Q. Have you ever known a Brandon?

A. Yes, for sure. And I probably knew many that I didn’t know that’s what was going on in their lives. But, yes, there are people that I know that live pretty excessively and without, perhaps, much emotional nourishment.

Q. Have you found that men and women react differently to the movie?

A. Yes, I suppose a lot of guys are, “Oh my God, that’s me!” and a lot of women are like, “You guys aren’t like that, are you?” I don’t know! I don’t know, really. What is really impressive and what I’m really happy about is that when Steve came to me and talked to me about this idea to begin with, for us, it was like “This is so relevant” and this is what Steve calls “the elephant in the room.” Nobody really wants to deal with it. And to then see an audience be brave enough and honest enough to deal with it, and to take it on and embrace it, that’s what’s really nice.

Q. Which “elephant” are you talking about? Sex itself or the fear of many people to talk openly about it?

A. I think we’re talking about sex in modern-day society and how we deal with it. And, of course, I think you mentioned it there, it’s not only about sex, it’s about people. It’s relationships. It’s like how we set about trying to connect with one another. Or disconnect. This idea of technology is so prevalent in this world we live in: this idea of communication. . . . You have your computer there and you can be on Facebook and you can talk to somebody in Australia in a matter of seconds — it’s a link-up, it’s all sort of available — but I don’t know . . . That sort of intimate connection with one another is, perhaps, getting lost or being sort of mutated in one way or another.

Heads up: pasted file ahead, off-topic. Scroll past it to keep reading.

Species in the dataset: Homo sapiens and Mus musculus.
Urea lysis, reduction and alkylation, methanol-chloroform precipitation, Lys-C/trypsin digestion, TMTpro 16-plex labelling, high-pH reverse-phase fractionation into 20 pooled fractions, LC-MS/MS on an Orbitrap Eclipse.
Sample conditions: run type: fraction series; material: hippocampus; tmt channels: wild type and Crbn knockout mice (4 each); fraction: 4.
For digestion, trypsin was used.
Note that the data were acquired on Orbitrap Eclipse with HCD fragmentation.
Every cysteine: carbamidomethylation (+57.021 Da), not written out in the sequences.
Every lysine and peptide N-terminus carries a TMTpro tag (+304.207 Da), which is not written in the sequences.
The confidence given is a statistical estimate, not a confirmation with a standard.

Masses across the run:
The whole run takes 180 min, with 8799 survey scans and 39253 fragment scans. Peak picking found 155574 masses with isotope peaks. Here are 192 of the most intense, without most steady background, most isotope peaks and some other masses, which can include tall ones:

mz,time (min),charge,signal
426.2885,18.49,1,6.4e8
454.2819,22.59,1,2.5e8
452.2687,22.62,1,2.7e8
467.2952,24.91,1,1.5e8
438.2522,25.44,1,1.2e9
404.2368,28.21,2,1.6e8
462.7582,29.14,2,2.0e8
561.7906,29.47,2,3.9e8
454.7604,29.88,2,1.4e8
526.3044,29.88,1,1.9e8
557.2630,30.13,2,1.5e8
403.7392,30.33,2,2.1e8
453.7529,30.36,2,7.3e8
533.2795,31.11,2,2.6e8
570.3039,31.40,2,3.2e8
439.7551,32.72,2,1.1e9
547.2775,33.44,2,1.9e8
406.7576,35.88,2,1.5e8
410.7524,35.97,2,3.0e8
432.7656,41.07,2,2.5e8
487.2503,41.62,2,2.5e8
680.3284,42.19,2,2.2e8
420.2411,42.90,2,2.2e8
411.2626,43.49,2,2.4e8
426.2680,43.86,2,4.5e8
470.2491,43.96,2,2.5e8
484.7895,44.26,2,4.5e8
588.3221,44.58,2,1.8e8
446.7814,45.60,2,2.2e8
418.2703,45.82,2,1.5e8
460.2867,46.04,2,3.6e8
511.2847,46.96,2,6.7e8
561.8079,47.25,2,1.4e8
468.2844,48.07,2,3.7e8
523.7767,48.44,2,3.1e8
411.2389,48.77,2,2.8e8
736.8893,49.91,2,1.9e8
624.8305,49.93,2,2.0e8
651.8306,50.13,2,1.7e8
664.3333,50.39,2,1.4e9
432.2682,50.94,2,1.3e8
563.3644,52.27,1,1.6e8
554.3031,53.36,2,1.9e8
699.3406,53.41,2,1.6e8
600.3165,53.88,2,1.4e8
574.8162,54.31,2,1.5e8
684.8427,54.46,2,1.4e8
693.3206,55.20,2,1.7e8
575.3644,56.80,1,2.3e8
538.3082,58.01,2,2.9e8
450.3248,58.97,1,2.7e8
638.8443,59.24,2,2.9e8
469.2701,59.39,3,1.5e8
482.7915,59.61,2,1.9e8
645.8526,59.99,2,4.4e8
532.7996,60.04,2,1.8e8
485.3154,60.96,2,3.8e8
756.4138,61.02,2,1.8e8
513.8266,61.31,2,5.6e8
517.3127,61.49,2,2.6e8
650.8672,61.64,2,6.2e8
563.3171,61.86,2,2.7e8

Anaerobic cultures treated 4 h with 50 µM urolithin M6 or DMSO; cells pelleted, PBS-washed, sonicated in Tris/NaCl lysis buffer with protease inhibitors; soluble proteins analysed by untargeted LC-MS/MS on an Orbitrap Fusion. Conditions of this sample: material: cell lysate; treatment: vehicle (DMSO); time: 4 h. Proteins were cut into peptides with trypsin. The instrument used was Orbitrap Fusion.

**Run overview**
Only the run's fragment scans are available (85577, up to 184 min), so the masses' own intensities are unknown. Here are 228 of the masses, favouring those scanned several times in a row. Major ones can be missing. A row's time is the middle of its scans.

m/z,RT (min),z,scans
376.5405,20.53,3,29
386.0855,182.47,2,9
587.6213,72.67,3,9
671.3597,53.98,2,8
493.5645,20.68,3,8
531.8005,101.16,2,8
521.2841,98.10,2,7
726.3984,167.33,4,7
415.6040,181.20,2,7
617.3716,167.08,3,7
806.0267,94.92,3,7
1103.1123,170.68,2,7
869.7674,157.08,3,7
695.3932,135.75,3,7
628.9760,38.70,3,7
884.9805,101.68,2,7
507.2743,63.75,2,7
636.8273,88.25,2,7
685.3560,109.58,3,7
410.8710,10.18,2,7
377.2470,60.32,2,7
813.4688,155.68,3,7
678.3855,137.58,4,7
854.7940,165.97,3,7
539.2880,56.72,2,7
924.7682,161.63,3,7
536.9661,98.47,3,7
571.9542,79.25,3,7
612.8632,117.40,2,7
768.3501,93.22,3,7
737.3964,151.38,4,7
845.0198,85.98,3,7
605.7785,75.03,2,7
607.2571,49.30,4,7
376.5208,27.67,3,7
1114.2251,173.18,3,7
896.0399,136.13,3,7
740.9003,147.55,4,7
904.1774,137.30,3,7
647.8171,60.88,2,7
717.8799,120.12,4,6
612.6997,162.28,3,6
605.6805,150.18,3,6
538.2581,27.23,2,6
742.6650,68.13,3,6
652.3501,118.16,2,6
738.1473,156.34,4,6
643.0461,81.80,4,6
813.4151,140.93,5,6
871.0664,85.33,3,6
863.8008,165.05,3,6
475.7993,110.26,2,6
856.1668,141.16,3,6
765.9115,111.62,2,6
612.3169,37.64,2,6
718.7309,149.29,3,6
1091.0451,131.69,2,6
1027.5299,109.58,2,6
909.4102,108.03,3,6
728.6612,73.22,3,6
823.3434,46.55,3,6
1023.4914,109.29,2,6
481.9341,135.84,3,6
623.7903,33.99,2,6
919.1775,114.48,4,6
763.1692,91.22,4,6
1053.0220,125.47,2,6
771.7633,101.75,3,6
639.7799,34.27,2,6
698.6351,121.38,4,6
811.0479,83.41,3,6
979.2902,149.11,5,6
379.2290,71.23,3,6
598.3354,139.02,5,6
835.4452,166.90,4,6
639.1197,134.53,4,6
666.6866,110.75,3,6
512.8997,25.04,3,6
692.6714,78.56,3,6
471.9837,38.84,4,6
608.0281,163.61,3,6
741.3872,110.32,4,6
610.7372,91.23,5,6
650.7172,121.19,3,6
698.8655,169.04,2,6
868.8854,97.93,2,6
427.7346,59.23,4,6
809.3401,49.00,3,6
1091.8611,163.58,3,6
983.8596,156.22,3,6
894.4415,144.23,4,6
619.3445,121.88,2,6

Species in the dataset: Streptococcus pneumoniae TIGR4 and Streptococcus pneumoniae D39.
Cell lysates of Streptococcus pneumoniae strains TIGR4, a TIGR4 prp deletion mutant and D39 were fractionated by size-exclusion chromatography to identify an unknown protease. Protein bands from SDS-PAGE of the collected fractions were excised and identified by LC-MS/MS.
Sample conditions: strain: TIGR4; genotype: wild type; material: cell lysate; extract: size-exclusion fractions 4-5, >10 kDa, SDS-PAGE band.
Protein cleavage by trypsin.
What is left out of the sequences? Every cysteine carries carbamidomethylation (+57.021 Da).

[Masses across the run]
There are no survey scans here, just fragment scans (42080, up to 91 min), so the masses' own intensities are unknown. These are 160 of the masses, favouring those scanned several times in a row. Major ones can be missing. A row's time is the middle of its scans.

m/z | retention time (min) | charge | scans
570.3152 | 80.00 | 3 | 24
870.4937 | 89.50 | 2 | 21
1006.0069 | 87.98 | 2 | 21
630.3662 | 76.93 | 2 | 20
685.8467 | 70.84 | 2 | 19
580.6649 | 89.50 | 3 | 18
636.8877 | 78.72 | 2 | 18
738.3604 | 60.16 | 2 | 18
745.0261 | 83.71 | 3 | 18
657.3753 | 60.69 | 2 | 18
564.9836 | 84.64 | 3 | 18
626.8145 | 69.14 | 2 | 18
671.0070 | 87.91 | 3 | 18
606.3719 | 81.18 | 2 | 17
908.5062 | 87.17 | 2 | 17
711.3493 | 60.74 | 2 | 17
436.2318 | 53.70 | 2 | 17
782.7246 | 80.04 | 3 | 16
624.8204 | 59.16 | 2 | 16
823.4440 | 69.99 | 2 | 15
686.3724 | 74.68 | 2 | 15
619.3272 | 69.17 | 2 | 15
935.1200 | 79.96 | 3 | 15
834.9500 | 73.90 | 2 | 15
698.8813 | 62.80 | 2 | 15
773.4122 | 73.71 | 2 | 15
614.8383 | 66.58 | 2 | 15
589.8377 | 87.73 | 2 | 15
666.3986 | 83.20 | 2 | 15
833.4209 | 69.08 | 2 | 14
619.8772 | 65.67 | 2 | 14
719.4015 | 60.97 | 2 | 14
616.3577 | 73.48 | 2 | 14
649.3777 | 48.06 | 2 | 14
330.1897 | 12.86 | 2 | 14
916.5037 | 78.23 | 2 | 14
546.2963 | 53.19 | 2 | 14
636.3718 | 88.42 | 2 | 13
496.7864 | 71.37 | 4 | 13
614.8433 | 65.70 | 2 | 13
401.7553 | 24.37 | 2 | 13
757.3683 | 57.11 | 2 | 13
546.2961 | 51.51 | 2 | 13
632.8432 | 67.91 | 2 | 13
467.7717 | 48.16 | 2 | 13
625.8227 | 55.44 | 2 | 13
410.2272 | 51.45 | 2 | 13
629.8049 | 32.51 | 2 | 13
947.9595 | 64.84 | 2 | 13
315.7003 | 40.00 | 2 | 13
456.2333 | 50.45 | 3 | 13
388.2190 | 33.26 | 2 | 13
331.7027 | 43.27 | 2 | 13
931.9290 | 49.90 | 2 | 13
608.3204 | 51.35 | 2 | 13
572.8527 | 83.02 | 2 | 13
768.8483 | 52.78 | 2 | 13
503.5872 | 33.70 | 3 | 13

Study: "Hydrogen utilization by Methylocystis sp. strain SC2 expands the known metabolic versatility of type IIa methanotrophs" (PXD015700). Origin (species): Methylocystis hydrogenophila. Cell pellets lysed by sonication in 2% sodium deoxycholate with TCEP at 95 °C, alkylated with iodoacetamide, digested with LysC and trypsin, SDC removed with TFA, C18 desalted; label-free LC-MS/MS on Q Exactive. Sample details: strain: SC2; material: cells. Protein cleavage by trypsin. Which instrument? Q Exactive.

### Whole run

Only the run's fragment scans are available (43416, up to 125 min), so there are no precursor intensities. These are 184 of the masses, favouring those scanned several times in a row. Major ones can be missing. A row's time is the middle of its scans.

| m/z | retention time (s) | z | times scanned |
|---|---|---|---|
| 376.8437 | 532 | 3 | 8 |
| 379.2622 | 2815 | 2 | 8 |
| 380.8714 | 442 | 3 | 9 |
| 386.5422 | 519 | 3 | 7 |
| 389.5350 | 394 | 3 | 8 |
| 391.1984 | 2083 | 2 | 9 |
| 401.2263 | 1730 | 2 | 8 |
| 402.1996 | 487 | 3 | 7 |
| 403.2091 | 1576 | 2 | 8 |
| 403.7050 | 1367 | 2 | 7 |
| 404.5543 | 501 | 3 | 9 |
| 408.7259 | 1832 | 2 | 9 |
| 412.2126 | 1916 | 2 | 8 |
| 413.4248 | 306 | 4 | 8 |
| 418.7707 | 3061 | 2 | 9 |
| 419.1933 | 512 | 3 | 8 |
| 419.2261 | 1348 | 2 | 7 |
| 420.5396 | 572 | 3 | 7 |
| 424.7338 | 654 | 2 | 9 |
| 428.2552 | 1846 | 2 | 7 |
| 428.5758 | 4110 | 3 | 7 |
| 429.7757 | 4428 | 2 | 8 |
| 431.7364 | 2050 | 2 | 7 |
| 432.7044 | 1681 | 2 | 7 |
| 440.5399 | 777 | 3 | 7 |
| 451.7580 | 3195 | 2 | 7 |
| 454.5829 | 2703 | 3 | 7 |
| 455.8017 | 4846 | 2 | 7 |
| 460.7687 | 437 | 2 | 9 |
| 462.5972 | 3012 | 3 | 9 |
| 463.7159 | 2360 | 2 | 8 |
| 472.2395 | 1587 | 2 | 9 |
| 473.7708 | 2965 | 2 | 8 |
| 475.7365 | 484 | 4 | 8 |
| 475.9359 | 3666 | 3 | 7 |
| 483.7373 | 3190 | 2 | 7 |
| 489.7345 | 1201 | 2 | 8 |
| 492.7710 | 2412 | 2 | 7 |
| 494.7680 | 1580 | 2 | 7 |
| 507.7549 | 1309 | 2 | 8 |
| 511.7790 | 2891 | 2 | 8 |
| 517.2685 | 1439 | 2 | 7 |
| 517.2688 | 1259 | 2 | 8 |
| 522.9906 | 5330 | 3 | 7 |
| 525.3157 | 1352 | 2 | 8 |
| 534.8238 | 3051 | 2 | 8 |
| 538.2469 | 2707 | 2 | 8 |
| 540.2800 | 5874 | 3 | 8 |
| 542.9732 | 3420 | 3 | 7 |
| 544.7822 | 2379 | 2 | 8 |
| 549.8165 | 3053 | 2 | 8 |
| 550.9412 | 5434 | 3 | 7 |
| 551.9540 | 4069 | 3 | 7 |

Q. People these days aren’t making human connections of any kind because they’re so tied into technology. You’ll be talking to somebody and they’ll be texting.

A. Yes, and it’s also that so much information is coming our way, on the phone or through Twitter or whatever. We don’t have time. I mean, how many times will you be sitting there in a bar or restaurant waiting for someone — or maybe you’re just there on your own — and somebody gets their phone out and starts texting. Then I get my phone out, and it’s like whatever happened to just sitting there and being there and sort of being there with yourself and being comfortable with that?

Q. Your character of Carl Jung in A Dangerous Mind is almost a complement to Brandon, since he’s also dealing with temptation and a guilty mind.

A. Yes. I think the difference is that Jung likes himself quite a lot and Brandon doesn’t like himself. That’s why he’s going around abusing himself.

Q. You’ve had an amazing career since Hunger broke through. How much of it do you attribute to luck and how much to conscious effort?

A. And then you have to work very hard to make sure that you’re doing justice to the audience. You have to make sure that every scene you’re in and everything you say is there for a reason and is not there for convenience sake, or that a script is sort of being fluffed out or filled out, or that something’s in there conveniently placed to explain something in a later scene. You have to make sure it’s all there for a reason.

Essentially, you know, it’s about respecting the audience and you have to do this even for a movie like X-Men. There is an intelligent audience out there and it’s more interesting to make people think: you know, is Magneto a good guy or a bad guy? Let the audience have that dilemma and not spoon-feed them all the time.

Q. Would you like to continue working with Steve McQueen?

A. Oh, yes, without a doubt! I’ve always said to him, “Where and when? Just call me up. If it’s for a day, it’s a day. If it’s for three or four months, it’s three or four months, five months, whatever!” Steve changed my life.